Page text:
The Patriot Act is now repackaged with a new name, The USA Freedom Act and unfortunately the government’s unwarranted and indefinite storage of private records and communications continues. The new spy law, as was its predecessor, remains an attack on the 4th Amendment.
Unfortunately for big government advocates, collecting and storing data on its citizens is not cited or even alluded to in Article I, Section 8 where the powers of the federal government are itemized. Nor has such authority been added by way of an amendment to the Constitution.
Fortunately for us this behavior is specifically forbidden in the Fourth Amendment which reads: “The right of the people to be secure in their persons, houses, papers, and effects, against unreasonable searches and seizures, shall not be violated, and no warrants shall issue, but upon probable cause, supported by oath or affirmation, and particularly describing the place to be searched, and the persons or things to be seized.” The amendment was specifically designed to prevent government spying on its own. “The right of the people to be secure in their persons, houses, papers against unreasonable searches and seizures shall not be violated” is the strongest possible language conceivable.
Prior to the American Revolution the British government used what was called “a general search warrant” which allowed their agents to harass the people thought to be doing, or saying, something disapproved by the government. No such flexible interpretation was allowed in our government until recent times. In our day, computers are our papers. Simply confiscating their messages and storing them, perhaps indefinitely, should be no different than the police walking into your home and taking from you any letters you have received or are about to send and housing them in police headquarters in case they should need them in a later day. As a first principle your house and papers are off-limits to the government.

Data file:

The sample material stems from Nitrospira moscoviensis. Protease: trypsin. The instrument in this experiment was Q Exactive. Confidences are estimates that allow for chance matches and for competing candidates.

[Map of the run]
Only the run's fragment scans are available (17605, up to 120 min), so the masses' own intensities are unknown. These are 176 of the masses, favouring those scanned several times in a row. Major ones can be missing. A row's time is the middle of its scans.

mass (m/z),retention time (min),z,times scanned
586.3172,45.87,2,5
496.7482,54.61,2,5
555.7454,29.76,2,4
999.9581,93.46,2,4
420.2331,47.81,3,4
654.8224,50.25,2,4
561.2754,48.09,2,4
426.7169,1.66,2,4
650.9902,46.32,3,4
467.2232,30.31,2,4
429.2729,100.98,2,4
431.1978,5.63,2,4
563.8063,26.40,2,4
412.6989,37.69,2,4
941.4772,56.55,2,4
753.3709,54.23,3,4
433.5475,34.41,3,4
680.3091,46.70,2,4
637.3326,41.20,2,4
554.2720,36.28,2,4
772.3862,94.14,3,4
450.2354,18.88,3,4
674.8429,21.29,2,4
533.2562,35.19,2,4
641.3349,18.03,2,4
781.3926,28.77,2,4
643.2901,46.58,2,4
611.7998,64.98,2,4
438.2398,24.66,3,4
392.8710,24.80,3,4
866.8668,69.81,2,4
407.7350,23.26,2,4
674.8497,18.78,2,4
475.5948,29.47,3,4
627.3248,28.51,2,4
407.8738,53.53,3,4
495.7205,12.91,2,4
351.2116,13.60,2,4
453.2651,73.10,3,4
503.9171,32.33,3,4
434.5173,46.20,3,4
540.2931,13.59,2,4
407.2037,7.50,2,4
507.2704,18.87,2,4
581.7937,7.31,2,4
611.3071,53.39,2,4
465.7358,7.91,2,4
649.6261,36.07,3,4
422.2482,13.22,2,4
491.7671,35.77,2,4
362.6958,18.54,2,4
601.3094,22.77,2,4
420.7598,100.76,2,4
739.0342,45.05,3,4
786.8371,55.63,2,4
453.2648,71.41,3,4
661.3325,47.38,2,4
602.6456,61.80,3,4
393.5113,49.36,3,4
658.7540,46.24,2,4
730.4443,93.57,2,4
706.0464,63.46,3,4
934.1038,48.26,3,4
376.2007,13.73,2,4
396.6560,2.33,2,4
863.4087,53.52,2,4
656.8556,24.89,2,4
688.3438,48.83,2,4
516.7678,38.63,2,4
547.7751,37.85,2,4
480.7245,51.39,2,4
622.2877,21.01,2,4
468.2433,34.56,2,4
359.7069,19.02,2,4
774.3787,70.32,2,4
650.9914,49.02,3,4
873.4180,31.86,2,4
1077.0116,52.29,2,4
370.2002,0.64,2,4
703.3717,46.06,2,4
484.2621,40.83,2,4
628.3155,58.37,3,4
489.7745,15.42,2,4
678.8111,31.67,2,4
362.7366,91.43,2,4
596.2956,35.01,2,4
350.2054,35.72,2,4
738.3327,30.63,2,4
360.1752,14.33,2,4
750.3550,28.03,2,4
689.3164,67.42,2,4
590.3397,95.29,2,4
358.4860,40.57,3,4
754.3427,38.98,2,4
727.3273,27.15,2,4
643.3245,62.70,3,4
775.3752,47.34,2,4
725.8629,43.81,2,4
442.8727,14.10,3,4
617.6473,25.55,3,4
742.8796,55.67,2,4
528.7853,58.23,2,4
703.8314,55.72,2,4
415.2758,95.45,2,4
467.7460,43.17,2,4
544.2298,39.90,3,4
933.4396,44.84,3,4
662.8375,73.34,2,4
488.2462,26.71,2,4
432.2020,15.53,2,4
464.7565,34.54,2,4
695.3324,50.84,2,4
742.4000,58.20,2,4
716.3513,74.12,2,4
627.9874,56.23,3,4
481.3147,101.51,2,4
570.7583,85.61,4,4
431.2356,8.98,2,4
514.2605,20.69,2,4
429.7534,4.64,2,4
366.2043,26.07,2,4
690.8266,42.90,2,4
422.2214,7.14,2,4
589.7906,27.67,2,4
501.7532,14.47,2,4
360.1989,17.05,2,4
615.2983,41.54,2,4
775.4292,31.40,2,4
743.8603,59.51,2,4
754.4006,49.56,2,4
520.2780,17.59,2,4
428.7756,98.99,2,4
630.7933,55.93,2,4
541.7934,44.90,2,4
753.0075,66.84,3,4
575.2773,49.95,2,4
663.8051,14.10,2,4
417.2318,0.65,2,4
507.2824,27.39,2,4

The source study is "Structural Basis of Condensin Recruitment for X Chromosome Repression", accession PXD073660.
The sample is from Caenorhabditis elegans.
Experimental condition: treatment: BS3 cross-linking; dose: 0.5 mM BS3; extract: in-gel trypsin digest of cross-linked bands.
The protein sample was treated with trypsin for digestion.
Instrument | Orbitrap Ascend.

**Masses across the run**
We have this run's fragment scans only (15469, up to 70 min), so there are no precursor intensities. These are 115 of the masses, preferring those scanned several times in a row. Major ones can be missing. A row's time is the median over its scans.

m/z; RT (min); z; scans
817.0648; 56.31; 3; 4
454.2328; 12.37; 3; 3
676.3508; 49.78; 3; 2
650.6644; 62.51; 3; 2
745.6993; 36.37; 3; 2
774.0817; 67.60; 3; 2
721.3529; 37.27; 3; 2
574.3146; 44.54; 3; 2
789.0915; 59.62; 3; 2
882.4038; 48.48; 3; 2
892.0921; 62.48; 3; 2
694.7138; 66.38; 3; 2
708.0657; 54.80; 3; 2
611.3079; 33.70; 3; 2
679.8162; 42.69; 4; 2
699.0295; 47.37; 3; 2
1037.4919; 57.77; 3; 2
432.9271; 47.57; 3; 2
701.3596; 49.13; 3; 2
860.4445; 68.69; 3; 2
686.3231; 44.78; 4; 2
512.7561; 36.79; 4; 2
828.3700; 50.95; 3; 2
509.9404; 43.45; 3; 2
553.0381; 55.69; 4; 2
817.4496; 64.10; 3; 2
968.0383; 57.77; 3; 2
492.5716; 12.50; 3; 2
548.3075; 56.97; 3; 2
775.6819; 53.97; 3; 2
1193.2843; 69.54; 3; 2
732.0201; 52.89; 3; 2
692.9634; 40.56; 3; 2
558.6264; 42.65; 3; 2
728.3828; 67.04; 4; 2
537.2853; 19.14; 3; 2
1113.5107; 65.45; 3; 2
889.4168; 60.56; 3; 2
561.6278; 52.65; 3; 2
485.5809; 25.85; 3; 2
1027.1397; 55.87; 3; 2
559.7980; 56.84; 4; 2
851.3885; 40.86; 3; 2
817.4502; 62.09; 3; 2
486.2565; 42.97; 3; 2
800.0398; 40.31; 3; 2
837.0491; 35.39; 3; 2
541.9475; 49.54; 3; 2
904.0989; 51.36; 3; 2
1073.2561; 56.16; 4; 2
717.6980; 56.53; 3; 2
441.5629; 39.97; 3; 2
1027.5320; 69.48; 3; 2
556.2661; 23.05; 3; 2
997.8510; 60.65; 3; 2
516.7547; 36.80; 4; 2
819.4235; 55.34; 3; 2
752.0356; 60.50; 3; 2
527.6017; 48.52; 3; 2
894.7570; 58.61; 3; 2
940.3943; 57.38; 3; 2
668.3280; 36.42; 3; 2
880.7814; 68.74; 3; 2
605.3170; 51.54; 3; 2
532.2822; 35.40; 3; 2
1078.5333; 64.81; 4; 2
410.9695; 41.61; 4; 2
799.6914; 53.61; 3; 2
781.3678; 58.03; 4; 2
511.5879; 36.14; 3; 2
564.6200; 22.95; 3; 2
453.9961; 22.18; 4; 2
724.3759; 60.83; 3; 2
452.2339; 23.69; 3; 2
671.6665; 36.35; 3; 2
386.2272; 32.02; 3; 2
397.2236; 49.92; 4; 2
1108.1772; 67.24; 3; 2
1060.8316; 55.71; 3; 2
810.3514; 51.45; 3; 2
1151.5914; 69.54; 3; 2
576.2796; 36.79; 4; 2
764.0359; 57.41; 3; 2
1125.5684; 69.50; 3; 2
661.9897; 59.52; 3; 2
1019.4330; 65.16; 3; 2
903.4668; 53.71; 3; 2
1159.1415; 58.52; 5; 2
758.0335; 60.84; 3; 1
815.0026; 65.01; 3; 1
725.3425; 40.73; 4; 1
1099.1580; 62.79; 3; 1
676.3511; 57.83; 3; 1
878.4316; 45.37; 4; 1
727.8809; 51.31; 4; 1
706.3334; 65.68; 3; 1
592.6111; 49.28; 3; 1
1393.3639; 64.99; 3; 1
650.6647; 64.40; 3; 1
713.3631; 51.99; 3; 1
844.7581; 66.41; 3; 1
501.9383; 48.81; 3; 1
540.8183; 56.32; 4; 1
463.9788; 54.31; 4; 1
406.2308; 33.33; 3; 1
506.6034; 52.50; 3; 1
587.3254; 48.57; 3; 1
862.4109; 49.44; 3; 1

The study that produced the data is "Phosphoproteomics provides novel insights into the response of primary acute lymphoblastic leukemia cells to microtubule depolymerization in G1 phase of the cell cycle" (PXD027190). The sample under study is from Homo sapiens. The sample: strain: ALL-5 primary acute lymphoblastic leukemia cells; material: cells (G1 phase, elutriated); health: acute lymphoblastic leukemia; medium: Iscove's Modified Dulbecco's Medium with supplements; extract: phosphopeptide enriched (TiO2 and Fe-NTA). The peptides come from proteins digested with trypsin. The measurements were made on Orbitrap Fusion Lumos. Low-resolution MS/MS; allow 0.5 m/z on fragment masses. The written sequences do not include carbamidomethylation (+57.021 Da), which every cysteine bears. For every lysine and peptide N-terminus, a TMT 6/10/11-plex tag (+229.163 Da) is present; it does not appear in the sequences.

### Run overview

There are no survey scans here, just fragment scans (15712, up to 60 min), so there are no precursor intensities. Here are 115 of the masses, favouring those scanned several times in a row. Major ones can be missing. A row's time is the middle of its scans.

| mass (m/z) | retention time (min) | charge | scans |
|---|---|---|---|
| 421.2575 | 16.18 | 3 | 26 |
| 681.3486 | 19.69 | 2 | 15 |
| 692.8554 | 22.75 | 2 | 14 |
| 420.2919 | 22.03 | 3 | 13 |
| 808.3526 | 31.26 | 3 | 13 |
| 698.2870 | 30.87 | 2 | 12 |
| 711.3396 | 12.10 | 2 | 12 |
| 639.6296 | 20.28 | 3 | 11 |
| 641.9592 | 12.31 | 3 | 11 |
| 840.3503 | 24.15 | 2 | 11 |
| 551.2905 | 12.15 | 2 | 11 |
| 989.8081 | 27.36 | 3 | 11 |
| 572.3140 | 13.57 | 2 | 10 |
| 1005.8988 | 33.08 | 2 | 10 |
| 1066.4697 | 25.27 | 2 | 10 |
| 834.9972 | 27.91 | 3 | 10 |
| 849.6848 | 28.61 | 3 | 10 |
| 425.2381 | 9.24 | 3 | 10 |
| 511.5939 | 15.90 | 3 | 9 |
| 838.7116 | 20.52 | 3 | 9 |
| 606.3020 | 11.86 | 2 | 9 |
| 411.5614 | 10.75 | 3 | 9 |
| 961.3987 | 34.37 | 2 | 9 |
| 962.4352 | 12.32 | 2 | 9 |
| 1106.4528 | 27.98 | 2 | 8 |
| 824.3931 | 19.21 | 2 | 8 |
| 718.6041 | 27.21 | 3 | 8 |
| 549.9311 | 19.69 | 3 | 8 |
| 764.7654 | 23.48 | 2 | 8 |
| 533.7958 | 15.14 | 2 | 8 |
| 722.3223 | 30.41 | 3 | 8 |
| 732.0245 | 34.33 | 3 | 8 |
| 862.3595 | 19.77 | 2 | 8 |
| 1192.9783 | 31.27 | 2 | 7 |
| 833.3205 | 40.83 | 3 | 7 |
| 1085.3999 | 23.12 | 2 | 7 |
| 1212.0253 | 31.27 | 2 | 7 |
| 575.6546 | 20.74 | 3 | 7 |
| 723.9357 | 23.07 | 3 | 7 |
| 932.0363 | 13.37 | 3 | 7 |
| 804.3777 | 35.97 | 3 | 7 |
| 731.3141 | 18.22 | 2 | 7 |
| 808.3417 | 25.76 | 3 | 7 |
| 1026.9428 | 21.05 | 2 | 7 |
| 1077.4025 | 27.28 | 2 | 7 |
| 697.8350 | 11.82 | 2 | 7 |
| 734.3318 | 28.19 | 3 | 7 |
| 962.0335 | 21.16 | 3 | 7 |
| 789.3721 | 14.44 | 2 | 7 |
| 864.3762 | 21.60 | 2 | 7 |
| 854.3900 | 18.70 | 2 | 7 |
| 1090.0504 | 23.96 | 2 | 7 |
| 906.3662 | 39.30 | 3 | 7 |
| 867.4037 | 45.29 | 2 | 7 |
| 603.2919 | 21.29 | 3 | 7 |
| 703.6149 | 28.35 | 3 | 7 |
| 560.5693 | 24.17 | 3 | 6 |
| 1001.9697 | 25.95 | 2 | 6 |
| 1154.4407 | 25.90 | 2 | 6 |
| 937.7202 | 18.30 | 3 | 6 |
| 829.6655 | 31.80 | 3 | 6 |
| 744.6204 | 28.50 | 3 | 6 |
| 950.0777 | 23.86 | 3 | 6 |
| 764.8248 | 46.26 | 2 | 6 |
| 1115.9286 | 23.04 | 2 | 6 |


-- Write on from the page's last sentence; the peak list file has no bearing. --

Moreover, unreasonable was not to be decided by the police. All searches are unreasonable without probable cause that you are doing something harmful to others. Probable cause must be decided independently from the police unless you are in the act of doing something unlawful and immediate police response is necessary. Elected judges exist for assessing probable cause. Should they get too cozy with the police there exist other checks to keep them restrained as, for example, their defeat in the next election. As initially interpreted there were to be few federal laws hence few unelected federal justices. This was to be a state, county, or city matter. Judges rousted out of a good sleep in the middle of the night were not likely to be too happy about having to assess frivolous charges.
There exists no constitutional authority for a blanket extraction of all our electronic data. Judges swear an oath to preserve the Constitution. They are not to perform with a private view outside that document. Notice also the specific restrictive phraseology with respect to this power; they are to particularly describe “the place to be searched, and the persons or things to be seized” — evidence that something unlawful already happened. There is no authority for a “fishing expedition.” NSA spying on its own citizens without a search warrant, formerly under the Patriot Act and extended now under the Freedom Act through proxy corporate entities charged with keeping our records for potential government inspection is clearly unconstitutional.
Moreover, the new USA Freedom Act violates the Fifth Amendment as well in that the accused is, in a very real sense, forced to be a witness against himself — perhaps the only witness. The Amendment reads in part: “No person shall be held to answer for a capital, or otherwise infamous crime, unless on a presentment or indictment of a Grand Jury, … nor shall be compelled in any criminal case to be a witness against himself.” It is his papers, emails, and phone conversations that convict him. He has unconstitutionally been made the principle witness against himself.
“No federal government!” You must tear down your $2 billion NSA Bluffdale, Utah spy facility capable of storing a Yottabyte of our private information against our will. You must do likewise to your Oak Ridge plant that houses the fastest computer in the world designed to analyze our private data for your own purposes; and the latest revelation — to share that information with seven sister federal agencies. Spying on your own people directly as in the Patriot Act or now requiring corporations to do it for you under the Freedom Act, is a blatant violation of the Constitution. You may argue that you are only protecting us from bad people out there but who protects us from you? Fortunately the Constitution does if only enough will begin to use it in their voting practices and those we elect will honor their pledge to protect it, and us, from you.
Dr. Harold Pease is an expert on the United States Constitution. He has taught history and political science from this perspective for over 25 years at Taft College. Read more at www.LibertyUnderFire.org.